|Live History Tier||Hive ORC/Parquet Table + Hive Kafka Table||Real-Time||>> Minutes|
|Persisted History Tier||Hive ORC/Parquet Table||Minutes to Hours Delay||> Minutes|
Avro format messages are stored in Kafka for better performance and schema evolution. Cloudera Schema Registry is designed to store and manage data schemas across services. NiFi data flows can refer to the schemas in the Registry instead of hard coding.
Avro Schema Example in the Cloudera Schema Registry
Here are the two schema details, ‘raw_transactions’ and ‘transactions_with_kafka_metadata’ in the following examples. The former is used in the collecting flow to store Avro into a Kafka topic, while both schemas are required by the landing flow to consume from the Kafka and persist into cloud storage.
"type": "record", "name": "transactions", "namespace": "com.cloudera.cdp", "version": "1", "fields": [ "name": "cc_num", "type": "long" , "name": "acct_num", "type": "long" , "name": "profile", "type": "string" , "name": "state", "type": "string" , "name": "lat", "type": "float" , "name": "long", "type": "float" , "name": "trans_num", "type": "string" , "name": "trans_date", "type": "string" , "name": "trans_time", "type": "string" , "name": "unix_time", "type": "long" , "name": "category", "type": "string" , "name": "amt", "type": "float" , "name": "is_fraud", "type": "int" , "name": "merchant", "type": "string" , "name": "merch_lat", "type": "float" , "name": "merch_long", "type": "float" ]
Avro Schema without Kafka Metadata Example
"type": "record", "name": "transactions", "namespace": "com.cloudera.cdp", "version": "1", "fields": [ "name": "cc_num", "type": "long" , "name": "acct_num", "type": "long" , "name": "profile", "type": "string" , "name": "state", "type": "string" , "name": "lat", "type": "float" , "name": "long", "type": "float" , "name": "trans_num", "type": "string" , "name": "trans_date", "type": "string" , "name": "trans_time", "type": "string" , "name": "unix_time", "type": "long" , "name": "amt", "type": "float" , "name": "is_fraud", "type": "int" , "name": "merchant", "type": "string" , "name": "merch_lat", "type": "float" , "name": "merch_long", "type": "float" , "name": "__partition", "type": "int" , "name": "__offset", "type": "long" , "name": "__timestamp", "type": "long" , "name": "category", "type": "string" ]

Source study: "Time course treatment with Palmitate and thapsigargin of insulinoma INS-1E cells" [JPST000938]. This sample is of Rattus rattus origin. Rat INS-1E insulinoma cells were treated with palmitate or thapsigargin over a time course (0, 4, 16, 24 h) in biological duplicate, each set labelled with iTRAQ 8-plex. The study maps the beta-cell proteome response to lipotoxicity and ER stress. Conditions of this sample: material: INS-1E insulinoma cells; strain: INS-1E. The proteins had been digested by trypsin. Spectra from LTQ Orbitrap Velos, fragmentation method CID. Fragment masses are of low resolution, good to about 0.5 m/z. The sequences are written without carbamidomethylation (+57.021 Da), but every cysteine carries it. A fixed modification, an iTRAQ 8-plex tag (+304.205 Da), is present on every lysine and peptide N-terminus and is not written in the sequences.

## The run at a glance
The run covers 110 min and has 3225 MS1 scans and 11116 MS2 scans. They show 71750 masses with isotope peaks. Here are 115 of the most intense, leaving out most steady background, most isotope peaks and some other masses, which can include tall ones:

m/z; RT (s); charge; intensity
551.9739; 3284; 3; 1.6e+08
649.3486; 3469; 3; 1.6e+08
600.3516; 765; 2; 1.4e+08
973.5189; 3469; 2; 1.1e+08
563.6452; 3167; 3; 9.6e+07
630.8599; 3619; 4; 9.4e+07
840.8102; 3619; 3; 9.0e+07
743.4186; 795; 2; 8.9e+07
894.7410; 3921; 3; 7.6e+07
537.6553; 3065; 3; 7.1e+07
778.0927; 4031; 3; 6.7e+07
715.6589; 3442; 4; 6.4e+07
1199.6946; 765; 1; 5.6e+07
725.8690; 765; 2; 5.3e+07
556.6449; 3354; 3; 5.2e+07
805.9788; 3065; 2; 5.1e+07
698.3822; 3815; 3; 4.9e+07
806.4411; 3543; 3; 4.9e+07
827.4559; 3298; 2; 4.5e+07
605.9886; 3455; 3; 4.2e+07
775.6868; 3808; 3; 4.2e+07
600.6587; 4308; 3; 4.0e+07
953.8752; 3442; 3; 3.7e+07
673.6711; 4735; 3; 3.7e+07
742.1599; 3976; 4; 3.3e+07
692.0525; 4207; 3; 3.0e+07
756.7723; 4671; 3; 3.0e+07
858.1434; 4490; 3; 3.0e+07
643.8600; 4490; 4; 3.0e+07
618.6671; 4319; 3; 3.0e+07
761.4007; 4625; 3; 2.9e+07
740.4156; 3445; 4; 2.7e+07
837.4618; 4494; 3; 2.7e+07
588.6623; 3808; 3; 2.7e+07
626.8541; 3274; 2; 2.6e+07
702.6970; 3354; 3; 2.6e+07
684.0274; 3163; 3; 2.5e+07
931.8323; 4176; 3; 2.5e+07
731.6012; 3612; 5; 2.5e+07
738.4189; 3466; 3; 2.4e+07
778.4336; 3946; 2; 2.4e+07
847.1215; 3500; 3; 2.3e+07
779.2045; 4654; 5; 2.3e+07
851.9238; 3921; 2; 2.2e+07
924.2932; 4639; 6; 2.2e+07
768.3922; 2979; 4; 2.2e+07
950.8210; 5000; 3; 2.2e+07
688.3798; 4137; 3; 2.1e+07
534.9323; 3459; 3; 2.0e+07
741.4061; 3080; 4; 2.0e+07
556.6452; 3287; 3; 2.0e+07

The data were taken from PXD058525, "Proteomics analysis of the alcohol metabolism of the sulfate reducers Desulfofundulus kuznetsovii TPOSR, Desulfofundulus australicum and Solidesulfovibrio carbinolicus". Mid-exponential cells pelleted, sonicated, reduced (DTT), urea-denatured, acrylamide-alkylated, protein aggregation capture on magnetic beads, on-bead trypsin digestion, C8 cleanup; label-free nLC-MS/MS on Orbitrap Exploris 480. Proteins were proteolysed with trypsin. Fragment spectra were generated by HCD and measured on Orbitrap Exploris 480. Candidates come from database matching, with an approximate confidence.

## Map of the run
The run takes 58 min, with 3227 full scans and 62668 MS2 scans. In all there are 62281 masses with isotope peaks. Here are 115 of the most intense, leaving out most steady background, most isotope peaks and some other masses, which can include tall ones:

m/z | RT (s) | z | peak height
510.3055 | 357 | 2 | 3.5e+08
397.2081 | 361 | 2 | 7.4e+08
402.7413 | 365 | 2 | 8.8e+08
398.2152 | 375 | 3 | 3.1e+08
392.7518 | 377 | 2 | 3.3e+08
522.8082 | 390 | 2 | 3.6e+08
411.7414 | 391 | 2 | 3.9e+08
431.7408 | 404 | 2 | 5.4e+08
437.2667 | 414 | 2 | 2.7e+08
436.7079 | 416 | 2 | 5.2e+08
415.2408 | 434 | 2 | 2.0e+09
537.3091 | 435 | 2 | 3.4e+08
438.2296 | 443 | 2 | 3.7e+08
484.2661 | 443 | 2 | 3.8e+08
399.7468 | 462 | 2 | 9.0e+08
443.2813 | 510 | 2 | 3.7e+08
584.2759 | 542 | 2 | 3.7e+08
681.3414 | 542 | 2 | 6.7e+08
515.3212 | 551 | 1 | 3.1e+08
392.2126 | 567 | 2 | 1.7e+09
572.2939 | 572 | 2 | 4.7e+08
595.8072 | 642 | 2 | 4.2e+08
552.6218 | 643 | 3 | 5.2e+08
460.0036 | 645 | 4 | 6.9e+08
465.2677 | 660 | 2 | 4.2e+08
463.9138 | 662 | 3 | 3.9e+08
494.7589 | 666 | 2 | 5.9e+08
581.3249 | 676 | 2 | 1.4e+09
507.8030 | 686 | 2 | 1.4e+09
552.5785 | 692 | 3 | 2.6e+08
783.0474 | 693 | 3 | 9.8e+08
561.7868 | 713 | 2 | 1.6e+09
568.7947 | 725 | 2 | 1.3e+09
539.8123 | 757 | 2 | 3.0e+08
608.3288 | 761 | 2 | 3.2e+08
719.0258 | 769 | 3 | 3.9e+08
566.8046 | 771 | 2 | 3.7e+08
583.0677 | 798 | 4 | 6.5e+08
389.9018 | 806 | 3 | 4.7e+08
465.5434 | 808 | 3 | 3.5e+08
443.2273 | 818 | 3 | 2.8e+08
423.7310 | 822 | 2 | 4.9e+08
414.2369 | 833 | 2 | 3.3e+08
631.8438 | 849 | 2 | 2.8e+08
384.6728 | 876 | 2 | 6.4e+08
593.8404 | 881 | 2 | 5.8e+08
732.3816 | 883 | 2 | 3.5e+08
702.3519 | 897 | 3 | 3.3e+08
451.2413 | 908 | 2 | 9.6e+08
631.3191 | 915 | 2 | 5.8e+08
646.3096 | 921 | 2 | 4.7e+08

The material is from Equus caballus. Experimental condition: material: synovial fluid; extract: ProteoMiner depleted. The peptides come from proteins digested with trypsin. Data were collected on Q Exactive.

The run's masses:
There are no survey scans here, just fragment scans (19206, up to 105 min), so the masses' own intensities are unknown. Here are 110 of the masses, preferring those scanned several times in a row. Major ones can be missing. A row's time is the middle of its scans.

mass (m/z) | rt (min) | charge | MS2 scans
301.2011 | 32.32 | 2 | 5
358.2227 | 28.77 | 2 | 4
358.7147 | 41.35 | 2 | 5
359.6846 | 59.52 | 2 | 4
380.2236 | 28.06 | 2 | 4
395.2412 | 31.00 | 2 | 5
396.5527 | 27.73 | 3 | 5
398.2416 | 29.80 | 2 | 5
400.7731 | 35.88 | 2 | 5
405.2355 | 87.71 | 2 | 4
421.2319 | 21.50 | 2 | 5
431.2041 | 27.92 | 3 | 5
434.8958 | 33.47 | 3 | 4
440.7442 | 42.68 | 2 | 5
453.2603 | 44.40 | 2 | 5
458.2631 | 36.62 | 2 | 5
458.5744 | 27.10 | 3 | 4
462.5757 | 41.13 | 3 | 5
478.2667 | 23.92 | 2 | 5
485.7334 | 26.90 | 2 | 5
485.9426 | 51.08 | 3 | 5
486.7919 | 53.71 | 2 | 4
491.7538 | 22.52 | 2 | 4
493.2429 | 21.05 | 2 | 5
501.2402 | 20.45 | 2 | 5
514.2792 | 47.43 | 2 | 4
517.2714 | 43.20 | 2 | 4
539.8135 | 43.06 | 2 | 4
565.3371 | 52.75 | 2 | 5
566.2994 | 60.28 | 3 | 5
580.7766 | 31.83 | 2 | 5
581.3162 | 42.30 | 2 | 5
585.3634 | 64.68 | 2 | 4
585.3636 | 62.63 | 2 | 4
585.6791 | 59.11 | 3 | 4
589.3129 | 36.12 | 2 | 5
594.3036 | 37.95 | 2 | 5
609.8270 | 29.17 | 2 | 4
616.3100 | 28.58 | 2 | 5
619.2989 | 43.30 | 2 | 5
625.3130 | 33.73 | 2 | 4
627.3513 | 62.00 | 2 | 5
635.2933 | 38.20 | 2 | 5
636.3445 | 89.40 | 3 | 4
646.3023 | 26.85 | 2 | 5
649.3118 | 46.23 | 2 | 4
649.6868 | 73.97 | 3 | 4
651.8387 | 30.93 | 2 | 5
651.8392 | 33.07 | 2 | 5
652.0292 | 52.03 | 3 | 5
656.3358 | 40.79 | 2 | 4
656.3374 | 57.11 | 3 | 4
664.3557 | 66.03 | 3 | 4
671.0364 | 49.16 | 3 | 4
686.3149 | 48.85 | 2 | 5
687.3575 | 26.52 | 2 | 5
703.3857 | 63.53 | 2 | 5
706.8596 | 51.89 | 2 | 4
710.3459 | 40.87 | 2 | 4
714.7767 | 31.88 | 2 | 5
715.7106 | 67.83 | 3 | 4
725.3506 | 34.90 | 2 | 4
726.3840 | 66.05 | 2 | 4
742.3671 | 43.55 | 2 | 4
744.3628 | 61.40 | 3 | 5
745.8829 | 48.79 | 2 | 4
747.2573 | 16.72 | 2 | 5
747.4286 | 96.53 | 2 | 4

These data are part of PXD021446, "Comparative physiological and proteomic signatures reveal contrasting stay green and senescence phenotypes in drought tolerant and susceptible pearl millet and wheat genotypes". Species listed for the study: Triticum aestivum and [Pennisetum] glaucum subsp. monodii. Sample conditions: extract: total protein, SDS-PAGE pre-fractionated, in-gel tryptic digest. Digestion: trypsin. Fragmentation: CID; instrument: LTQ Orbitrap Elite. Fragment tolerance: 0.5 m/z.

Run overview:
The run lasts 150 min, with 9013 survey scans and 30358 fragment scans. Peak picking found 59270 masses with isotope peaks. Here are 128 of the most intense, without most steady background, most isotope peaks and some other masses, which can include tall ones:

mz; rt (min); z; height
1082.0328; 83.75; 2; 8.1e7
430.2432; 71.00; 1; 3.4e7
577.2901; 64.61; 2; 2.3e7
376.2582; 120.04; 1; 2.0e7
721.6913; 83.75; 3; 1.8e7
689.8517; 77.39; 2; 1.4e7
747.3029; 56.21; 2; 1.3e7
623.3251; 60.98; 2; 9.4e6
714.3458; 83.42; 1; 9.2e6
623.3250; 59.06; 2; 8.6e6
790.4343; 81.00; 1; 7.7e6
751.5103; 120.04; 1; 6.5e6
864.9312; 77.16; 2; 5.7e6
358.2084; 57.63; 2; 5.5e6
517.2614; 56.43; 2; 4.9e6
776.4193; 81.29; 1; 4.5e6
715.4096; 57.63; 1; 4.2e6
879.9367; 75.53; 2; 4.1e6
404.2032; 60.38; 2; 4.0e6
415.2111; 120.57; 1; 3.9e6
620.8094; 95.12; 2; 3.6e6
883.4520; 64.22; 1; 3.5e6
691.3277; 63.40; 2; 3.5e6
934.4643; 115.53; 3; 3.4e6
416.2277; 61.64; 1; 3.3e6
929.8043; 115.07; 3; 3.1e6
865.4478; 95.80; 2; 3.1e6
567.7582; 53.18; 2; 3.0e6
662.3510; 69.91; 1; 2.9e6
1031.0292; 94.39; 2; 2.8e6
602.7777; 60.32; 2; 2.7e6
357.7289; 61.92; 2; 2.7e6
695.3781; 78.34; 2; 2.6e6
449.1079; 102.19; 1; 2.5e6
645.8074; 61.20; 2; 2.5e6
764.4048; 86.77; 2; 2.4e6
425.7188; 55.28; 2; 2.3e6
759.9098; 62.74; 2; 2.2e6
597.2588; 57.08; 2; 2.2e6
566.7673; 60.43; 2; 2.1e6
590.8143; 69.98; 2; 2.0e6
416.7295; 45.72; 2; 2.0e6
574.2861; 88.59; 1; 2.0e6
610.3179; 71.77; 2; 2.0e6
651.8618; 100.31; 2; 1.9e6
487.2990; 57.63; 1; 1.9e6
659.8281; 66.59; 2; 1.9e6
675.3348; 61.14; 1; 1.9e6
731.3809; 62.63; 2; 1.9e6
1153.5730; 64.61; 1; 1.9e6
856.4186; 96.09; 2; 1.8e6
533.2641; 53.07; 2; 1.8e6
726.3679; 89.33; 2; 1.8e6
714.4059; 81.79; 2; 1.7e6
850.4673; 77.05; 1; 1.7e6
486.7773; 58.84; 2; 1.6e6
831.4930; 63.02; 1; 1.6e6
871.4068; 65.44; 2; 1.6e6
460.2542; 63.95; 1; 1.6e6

Avro Schema with Kafka Metadata Example
‘__partition’, ‘__offset’, and ‘__timestamp’ are the new fields to be persisted in the ORC/Parquet table. The ‘category’ is the business partition column of the Hive ORC/Parquet table. Why it’s moved to the end of the schema, will be explained later.
The external ORC/Parquet table in this solution is to avoid ingestion relying on the Hive service, thus Hive computing cost is reduced as much as possible. However, to accumulate the files to a bigger size before landing into cloud storage, the persisted history tier ingestion is lagging minutes to hours behind the Kafka tier. If the scenario is not too cost-sensitive, such as in an on-premises environment, a derivative solution with a Hive managed ACID table in the history tier, is recommended. Ingesting via Hive streaming into the Hive managed tables can cut the lag. The managed table files are compacted and managed automatically by the Hive service, moreover, the statistics stored in the Hive metastore would significantly improve the query performance.
One of the key features in this solution, Hive Kafka Storage Handler, is being actively improved by the Cloudera engineering team. It will be fully available shortly in all CDP environments, including CDP Private Cloud Base, CDW in CDP Public Cloud, and CDW experience in CDP Private Cloud.
Cloudera has diverse real-time data warehousing solutions, including but not limited to Druid, Kudu, and Impala, for different environments and requirements. More details are introduced by Justin Hayes in ‘An Overview of Real Time Data Warehousing on Cloudera’.
In the next article, we will explore the implementation detail of this solution.
Thank David Streever, Vicki Zingiris, and Justin Hayes for the review and guidance!